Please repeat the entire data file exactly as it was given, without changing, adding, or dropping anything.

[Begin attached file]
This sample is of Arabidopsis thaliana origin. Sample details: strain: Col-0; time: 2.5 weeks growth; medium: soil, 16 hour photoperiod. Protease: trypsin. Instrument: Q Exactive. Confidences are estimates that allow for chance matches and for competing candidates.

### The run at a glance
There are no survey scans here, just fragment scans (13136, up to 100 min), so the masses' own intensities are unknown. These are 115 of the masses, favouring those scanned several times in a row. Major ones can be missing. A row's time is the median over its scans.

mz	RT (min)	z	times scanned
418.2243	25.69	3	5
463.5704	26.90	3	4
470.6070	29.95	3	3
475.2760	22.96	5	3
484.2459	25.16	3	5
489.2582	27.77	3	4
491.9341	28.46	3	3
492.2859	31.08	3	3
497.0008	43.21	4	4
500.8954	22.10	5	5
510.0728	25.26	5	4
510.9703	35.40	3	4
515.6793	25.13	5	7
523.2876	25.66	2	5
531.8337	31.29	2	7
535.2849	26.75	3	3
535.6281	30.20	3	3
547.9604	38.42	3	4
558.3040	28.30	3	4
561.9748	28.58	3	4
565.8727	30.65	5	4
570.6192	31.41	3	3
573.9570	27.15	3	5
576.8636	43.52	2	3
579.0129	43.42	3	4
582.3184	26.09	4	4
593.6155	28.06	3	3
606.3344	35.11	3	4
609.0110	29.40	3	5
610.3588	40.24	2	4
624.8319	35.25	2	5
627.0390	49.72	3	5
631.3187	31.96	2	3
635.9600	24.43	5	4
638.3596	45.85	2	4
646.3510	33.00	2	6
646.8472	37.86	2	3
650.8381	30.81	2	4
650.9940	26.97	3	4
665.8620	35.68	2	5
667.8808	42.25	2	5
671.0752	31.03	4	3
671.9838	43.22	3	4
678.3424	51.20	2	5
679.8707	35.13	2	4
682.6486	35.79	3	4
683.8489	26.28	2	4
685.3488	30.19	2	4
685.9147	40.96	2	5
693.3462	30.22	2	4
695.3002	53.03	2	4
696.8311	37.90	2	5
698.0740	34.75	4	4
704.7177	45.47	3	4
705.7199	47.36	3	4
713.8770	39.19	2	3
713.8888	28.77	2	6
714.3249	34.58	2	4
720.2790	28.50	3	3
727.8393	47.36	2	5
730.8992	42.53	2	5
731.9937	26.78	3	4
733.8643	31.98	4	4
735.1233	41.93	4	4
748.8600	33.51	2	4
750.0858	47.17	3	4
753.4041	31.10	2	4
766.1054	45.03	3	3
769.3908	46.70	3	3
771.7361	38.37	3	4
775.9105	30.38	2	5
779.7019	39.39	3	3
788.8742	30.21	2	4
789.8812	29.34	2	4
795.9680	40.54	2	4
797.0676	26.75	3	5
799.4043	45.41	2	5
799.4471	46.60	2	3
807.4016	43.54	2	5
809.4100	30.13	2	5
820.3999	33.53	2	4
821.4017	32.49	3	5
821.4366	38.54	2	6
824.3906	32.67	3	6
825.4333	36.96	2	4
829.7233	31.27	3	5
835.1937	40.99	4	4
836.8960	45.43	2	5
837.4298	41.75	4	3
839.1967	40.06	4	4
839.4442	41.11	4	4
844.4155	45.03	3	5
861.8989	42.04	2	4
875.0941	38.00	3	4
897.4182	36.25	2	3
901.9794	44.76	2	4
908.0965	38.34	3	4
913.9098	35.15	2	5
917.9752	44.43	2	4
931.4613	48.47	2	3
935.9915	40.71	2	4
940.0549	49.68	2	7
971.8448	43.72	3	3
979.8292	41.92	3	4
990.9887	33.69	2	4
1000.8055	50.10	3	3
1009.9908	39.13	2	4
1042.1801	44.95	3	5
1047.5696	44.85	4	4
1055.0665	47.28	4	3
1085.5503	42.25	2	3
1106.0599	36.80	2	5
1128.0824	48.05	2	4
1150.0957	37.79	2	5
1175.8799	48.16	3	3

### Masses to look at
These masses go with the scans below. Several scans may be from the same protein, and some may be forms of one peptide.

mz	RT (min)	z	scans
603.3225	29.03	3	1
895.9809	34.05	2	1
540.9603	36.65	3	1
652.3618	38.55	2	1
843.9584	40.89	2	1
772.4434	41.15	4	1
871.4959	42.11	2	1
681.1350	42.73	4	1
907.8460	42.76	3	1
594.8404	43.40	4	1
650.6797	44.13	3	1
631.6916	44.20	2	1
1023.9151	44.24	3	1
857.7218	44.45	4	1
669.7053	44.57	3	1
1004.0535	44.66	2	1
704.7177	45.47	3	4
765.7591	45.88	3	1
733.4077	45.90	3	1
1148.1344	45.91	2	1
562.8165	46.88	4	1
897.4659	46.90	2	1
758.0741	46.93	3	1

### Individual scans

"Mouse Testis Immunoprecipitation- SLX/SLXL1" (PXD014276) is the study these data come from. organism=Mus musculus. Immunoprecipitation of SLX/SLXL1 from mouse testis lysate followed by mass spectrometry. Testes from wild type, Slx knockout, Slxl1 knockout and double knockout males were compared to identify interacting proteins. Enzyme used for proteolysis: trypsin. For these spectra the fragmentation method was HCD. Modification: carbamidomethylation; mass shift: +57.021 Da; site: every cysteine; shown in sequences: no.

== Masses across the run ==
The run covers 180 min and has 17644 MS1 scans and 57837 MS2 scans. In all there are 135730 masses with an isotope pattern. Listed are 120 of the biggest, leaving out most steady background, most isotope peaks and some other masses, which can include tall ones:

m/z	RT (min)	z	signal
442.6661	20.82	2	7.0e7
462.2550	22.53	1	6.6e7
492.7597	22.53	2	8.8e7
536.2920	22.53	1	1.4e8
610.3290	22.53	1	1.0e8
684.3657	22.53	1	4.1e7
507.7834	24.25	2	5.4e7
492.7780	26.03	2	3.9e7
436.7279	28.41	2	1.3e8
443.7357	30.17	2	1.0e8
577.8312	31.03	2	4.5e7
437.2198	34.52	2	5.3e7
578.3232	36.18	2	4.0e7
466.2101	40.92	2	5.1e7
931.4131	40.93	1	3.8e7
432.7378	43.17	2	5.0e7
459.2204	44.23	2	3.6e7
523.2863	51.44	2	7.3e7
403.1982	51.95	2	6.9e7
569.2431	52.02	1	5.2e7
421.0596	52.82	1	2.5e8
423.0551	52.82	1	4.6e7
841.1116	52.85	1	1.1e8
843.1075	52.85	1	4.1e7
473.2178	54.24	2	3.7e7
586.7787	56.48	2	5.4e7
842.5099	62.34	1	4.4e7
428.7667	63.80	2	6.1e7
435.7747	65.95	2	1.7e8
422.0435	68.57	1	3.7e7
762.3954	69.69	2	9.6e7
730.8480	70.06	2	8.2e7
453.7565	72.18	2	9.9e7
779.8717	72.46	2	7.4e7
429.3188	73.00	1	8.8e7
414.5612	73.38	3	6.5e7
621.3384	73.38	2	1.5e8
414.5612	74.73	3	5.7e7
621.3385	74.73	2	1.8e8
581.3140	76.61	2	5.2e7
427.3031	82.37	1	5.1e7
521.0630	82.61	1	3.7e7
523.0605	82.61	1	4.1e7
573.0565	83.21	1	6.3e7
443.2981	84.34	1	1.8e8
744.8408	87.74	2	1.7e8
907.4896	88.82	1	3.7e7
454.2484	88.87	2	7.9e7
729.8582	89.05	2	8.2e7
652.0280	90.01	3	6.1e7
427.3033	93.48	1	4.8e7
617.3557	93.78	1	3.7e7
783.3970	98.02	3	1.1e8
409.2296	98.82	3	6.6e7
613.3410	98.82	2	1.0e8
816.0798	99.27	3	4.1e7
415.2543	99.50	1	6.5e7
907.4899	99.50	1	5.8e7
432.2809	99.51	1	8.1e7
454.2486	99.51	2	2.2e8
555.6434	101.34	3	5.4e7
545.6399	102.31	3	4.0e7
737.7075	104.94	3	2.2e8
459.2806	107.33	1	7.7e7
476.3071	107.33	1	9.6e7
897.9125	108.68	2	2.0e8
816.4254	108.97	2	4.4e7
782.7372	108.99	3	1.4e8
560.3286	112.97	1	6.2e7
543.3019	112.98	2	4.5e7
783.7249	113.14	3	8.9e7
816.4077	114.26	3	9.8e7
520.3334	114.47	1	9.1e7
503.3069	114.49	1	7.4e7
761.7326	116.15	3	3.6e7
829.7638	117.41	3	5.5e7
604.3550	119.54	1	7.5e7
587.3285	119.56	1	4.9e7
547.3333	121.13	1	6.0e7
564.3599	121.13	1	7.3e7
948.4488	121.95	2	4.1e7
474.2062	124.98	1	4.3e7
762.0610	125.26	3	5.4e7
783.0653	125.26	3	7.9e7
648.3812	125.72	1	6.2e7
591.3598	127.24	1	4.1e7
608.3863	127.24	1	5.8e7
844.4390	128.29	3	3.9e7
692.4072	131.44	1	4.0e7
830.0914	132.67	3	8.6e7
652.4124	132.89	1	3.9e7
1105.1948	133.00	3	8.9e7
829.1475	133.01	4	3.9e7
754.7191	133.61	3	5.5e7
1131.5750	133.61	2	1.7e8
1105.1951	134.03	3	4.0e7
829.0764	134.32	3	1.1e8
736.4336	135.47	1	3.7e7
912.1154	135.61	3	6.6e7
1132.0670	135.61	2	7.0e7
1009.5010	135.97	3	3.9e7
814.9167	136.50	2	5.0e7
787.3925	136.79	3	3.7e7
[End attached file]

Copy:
This sample is of Arabidopsis thaliana origin. Sample details: strain: Col-0; time: 2.5 weeks growth; medium: soil, 16 hour photoperiod. Protease: trypsin. Instrument: Q Exactive. Confidences are estimates that allow for chance matches and for competing candidates.

### The run at a glance
There are no survey scans here, just fragment scans (13136, up to 100 min), so the masses' own intensities are unknown. These are 115 of the masses, favouring those scanned several times in a row. Major ones can be missing. A row's time is the median over its scans.

mz	RT (min)	z	times scanned
418.2243	25.69	3	5
463.5704	26.90	3	4
470.6070	29.95	3	3
475.2760	22.96	5	3
484.2459	25.16	3	5
489.2582	27.77	3	4
491.9341	28.46	3	3
492.2859	31.08	3	3
497.0008	43.21	4	4
500.8954	22.10	5	5
510.0728	25.26	5	4
510.9703	35.40	3	4
515.6793	25.13	5	7
523.2876	25.66	2	5
531.8337	31.29	2	7
535.2849	26.75	3	3
535.6281	30.20	3	3
547.9604	38.42	3	4
558.3040	28.30	3	4
561.9748	28.58	3	4
565.8727	30.65	5	4
570.6192	31.41	3	3
573.9570	27.15	3	5
576.8636	43.52	2	3
579.0129	43.42	3	4
582.3184	26.09	4	4
593.6155	28.06	3	3
606.3344	35.11	3	4
609.0110	29.40	3	5
610.3588	40.24	2	4
624.8319	35.25	2	5
627.0390	49.72	3	5
631.3187	31.96	2	3
635.9600	24.43	5	4
638.3596	45.85	2	4
646.3510	33.00	2	6
646.8472	37.86	2	3
650.8381	30.81	2	4
650.9940	26.97	3	4
665.8620	35.68	2	5
667.8808	42.25	2	5
671.0752	31.03	4	3
671.9838	43.22	3	4
678.3424	51.20	2	5
679.8707	35.13	2	4
682.6486	35.79	3	4
683.8489	26.28	2	4
685.3488	30.19	2	4
685.9147	40.96	2	5
693.3462	30.22	2	4
695.3002	53.03	2	4
696.8311	37.90	2	5
698.0740	34.75	4	4
704.7177	45.47	3	4
705.7199	47.36	3	4
713.8770	39.19	2	3
713.8888	28.77	2	6
714.3249	34.58	2	4
720.2790	28.50	3	3
727.8393	47.36	2	5
730.8992	42.53	2	5
731.9937	26.78	3	4
733.8643	31.98	4	4
735.1233	41.93	4	4
748.8600	33.51	2	4
750.0858	47.17	3	4
753.4041	31.10	2	4
766.1054	45.03	3	3
769.3908	46.70	3	3
771.7361	38.37	3	4
775.9105	30.38	2	5
779.7019	39.39	3	3
788.8742	30.21	2	4
789.8812	29.34	2	4
795.9680	40.54	2	4
797.0676	26.75	3	5
799.4043	45.41	2	5
799.4471	46.60	2	3
807.4016	43.54	2	5
809.4100	30.13	2	5
820.3999	33.53	2	4
821.4017	32.49	3	5
821.4366	38.54	2	6
824.3906	32.67	3	6
825.4333	36.96	2	4
829.7233	31.27	3	5
835.1937	40.99	4	4
836.8960	45.43	2	5
837.4298	41.75	4	3
839.1967	40.06	4	4
839.4442	41.11	4	4
844.4155	45.03	3	5
861.8989	42.04	2	4
875.0941	38.00	3	4
897.4182	36.25	2	3
901.9794	44.76	2	4
908.0965	38.34	3	4
913.9098	35.15	2	5
917.9752	44.43	2	4
931.4613	48.47	2	3
935.9915	40.71	2	4
940.0549	49.68	2	7
971.8448	43.72	3	3
979.8292	41.92	3	4
990.9887	33.69	2	4
1000.8055	50.10	3	3
1009.9908	39.13	2	4
1042.1801	44.95	3	5
1047.5696	44.85	4	4
1055.0665	47.28	4	3
1085.5503	42.25	2	3
1106.0599	36.80	2	5
1128.0824	48.05	2	4
1150.0957	37.79	2	5
1175.8799	48.16	3	3

### Masses to look at
These masses go with the scans below. Several scans may be from the same protein, and some may be forms of one peptide.

mz	RT (min)	z	scans
603.3225	29.03	3	1
895.9809	34.05	2	1
540.9603	36.65	3	1
652.3618	38.55	2	1
843.9584	40.89	2	1
772.4434	41.15	4	1
871.4959	42.11	2	1
681.1350	42.73	4	1
907.8460	42.76	3	1
594.8404	43.40	4	1
650.6797	44.13	3	1
631.6916	44.20	2	1
1023.9151	44.24	3	1
857.7218	44.45	4	1
669.7053	44.57	3	1
1004.0535	44.66	2	1
704.7177	45.47	3	4
765.7591	45.88	3	1
733.4077	45.90	3	1
1148.1344	45.91	2	1
562.8165	46.88	4	1
897.4659	46.90	2	1
758.0741	46.93	3	1

### Individual scans

"Mouse Testis Immunoprecipitation- SLX/SLXL1" (PXD014276) is the study these data come from. organism=Mus musculus. Immunoprecipitation of SLX/SLXL1 from mouse testis lysate followed by mass spectrometry. Testes from wild type, Slx knockout, Slxl1 knockout and double knockout males were compared to identify interacting proteins. Enzyme used for proteolysis: trypsin. For these spectra the fragmentation method was HCD. Modification: carbamidomethylation; mass shift: +57.021 Da; site: every cysteine; shown in sequences: no.

== Masses across the run ==
The run covers 180 min and has 17644 MS1 scans and 57837 MS2 scans. In all there are 135730 masses with an isotope pattern. Listed are 120 of the biggest, leaving out most steady background, most isotope peaks and some other masses, which can include tall ones:

m/z	RT (min)	z	signal
442.6661	20.82	2	7.0e7
462.2550	22.53	1	6.6e7
492.7597	22.53	2	8.8e7
536.2920	22.53	1	1.4e8
610.3290	22.53	1	1.0e8
684.3657	22.53	1	4.1e7
507.7834	24.25	2	5.4e7
492.7780	26.03	2	3.9e7
436.7279	28.41	2	1.3e8
443.7357	30.17	2	1.0e8
577.8312	31.03	2	4.5e7
437.2198	34.52	2	5.3e7
578.3232	36.18	2	4.0e7
466.2101	40.92	2	5.1e7
931.4131	40.93	1	3.8e7
432.7378	43.17	2	5.0e7
459.2204	44.23	2	3.6e7
523.2863	51.44	2	7.3e7
403.1982	51.95	2	6.9e7
569.2431	52.02	1	5.2e7
421.0596	52.82	1	2.5e8
423.0551	52.82	1	4.6e7
841.1116	52.85	1	1.1e8
843.1075	52.85	1	4.1e7
473.2178	54.24	2	3.7e7
586.7787	56.48	2	5.4e7
842.5099	62.34	1	4.4e7
428.7667	63.80	2	6.1e7
435.7747	65.95	2	1.7e8
422.0435	68.57	1	3.7e7
762.3954	69.69	2	9.6e7
730.8480	70.06	2	8.2e7
453.7565	72.18	2	9.9e7
779.8717	72.46	2	7.4e7
429.3188	73.00	1	8.8e7
414.5612	73.38	3	6.5e7
621.3384	73.38	2	1.5e8
414.5612	74.73	3	5.7e7
621.3385	74.73	2	1.8e8
581.3140	76.61	2	5.2e7
427.3031	82.37	1	5.1e7
521.0630	82.61	1	3.7e7
523.0605	82.61	1	4.1e7
573.0565	83.21	1	6.3e7
443.2981	84.34	1	1.8e8
744.8408	87.74	2	1.7e8
907.4896	88.82	1	3.7e7
454.2484	88.87	2	7.9e7
729.8582	89.05	2	8.2e7
652.0280	90.01	3	6.1e7
427.3033	93.48	1	4.8e7
617.3557	93.78	1	3.7e7
783.3970	98.02	3	1.1e8
409.2296	98.82	3	6.6e7
613.3410	98.82	2	1.0e8
816.0798	99.27	3	4.1e7
415.2543	99.50	1	6.5e7
907.4899	99.50	1	5.8e7
432.2809	99.51	1	8.1e7
454.2486	99.51	2	2.2e8
555.6434	101.34	3	5.4e7
545.6399	102.31	3	4.0e7
737.7075	104.94	3	2.2e8
459.2806	107.33	1	7.7e7
476.3071	107.33	1	9.6e7
897.9125	108.68	2	2.0e8
816.4254	108.97	2	4.4e7
782.7372	108.99	3	1.4e8
560.3286	112.97	1	6.2e7
543.3019	112.98	2	4.5e7
783.7249	113.14	3	8.9e7
816.4077	114.26	3	9.8e7
520.3334	114.47	1	9.1e7
503.3069	114.49	1	7.4e7
761.7326	116.15	3	3.6e7
829.7638	117.41	3	5.5e7
604.3550	119.54	1	7.5e7
587.3285	119.56	1	4.9e7
547.3333	121.13	1	6.0e7
564.3599	121.13	1	7.3e7
948.4488	121.95	2	4.1e7
474.2062	124.98	1	4.3e7
762.0610	125.26	3	5.4e7
783.0653	125.26	3	7.9e7
648.3812	125.72	1	6.2e7
591.3598	127.24	1	4.1e7
608.3863	127.24	1	5.8e7
844.4390	128.29	3	3.9e7
692.4072	131.44	1	4.0e7
830.0914	132.67	3	8.6e7
652.4124	132.89	1	3.9e7
1105.1948	133.00	3	8.9e7
829.1475	133.01	4	3.9e7
754.7191	133.61	3	5.5e7
1131.5750	133.61	2	1.7e8
1105.1951	134.03	3	4.0e7
829.0764	134.32	3	1.1e8
736.4336	135.47	1	3.7e7
912.1154	135.61	3	6.6e7
1132.0670	135.61	2	7.0e7
1009.5010	135.97	3	3.9e7
814.9167	136.50	2	5.0e7
787.3925	136.79	3	3.7e7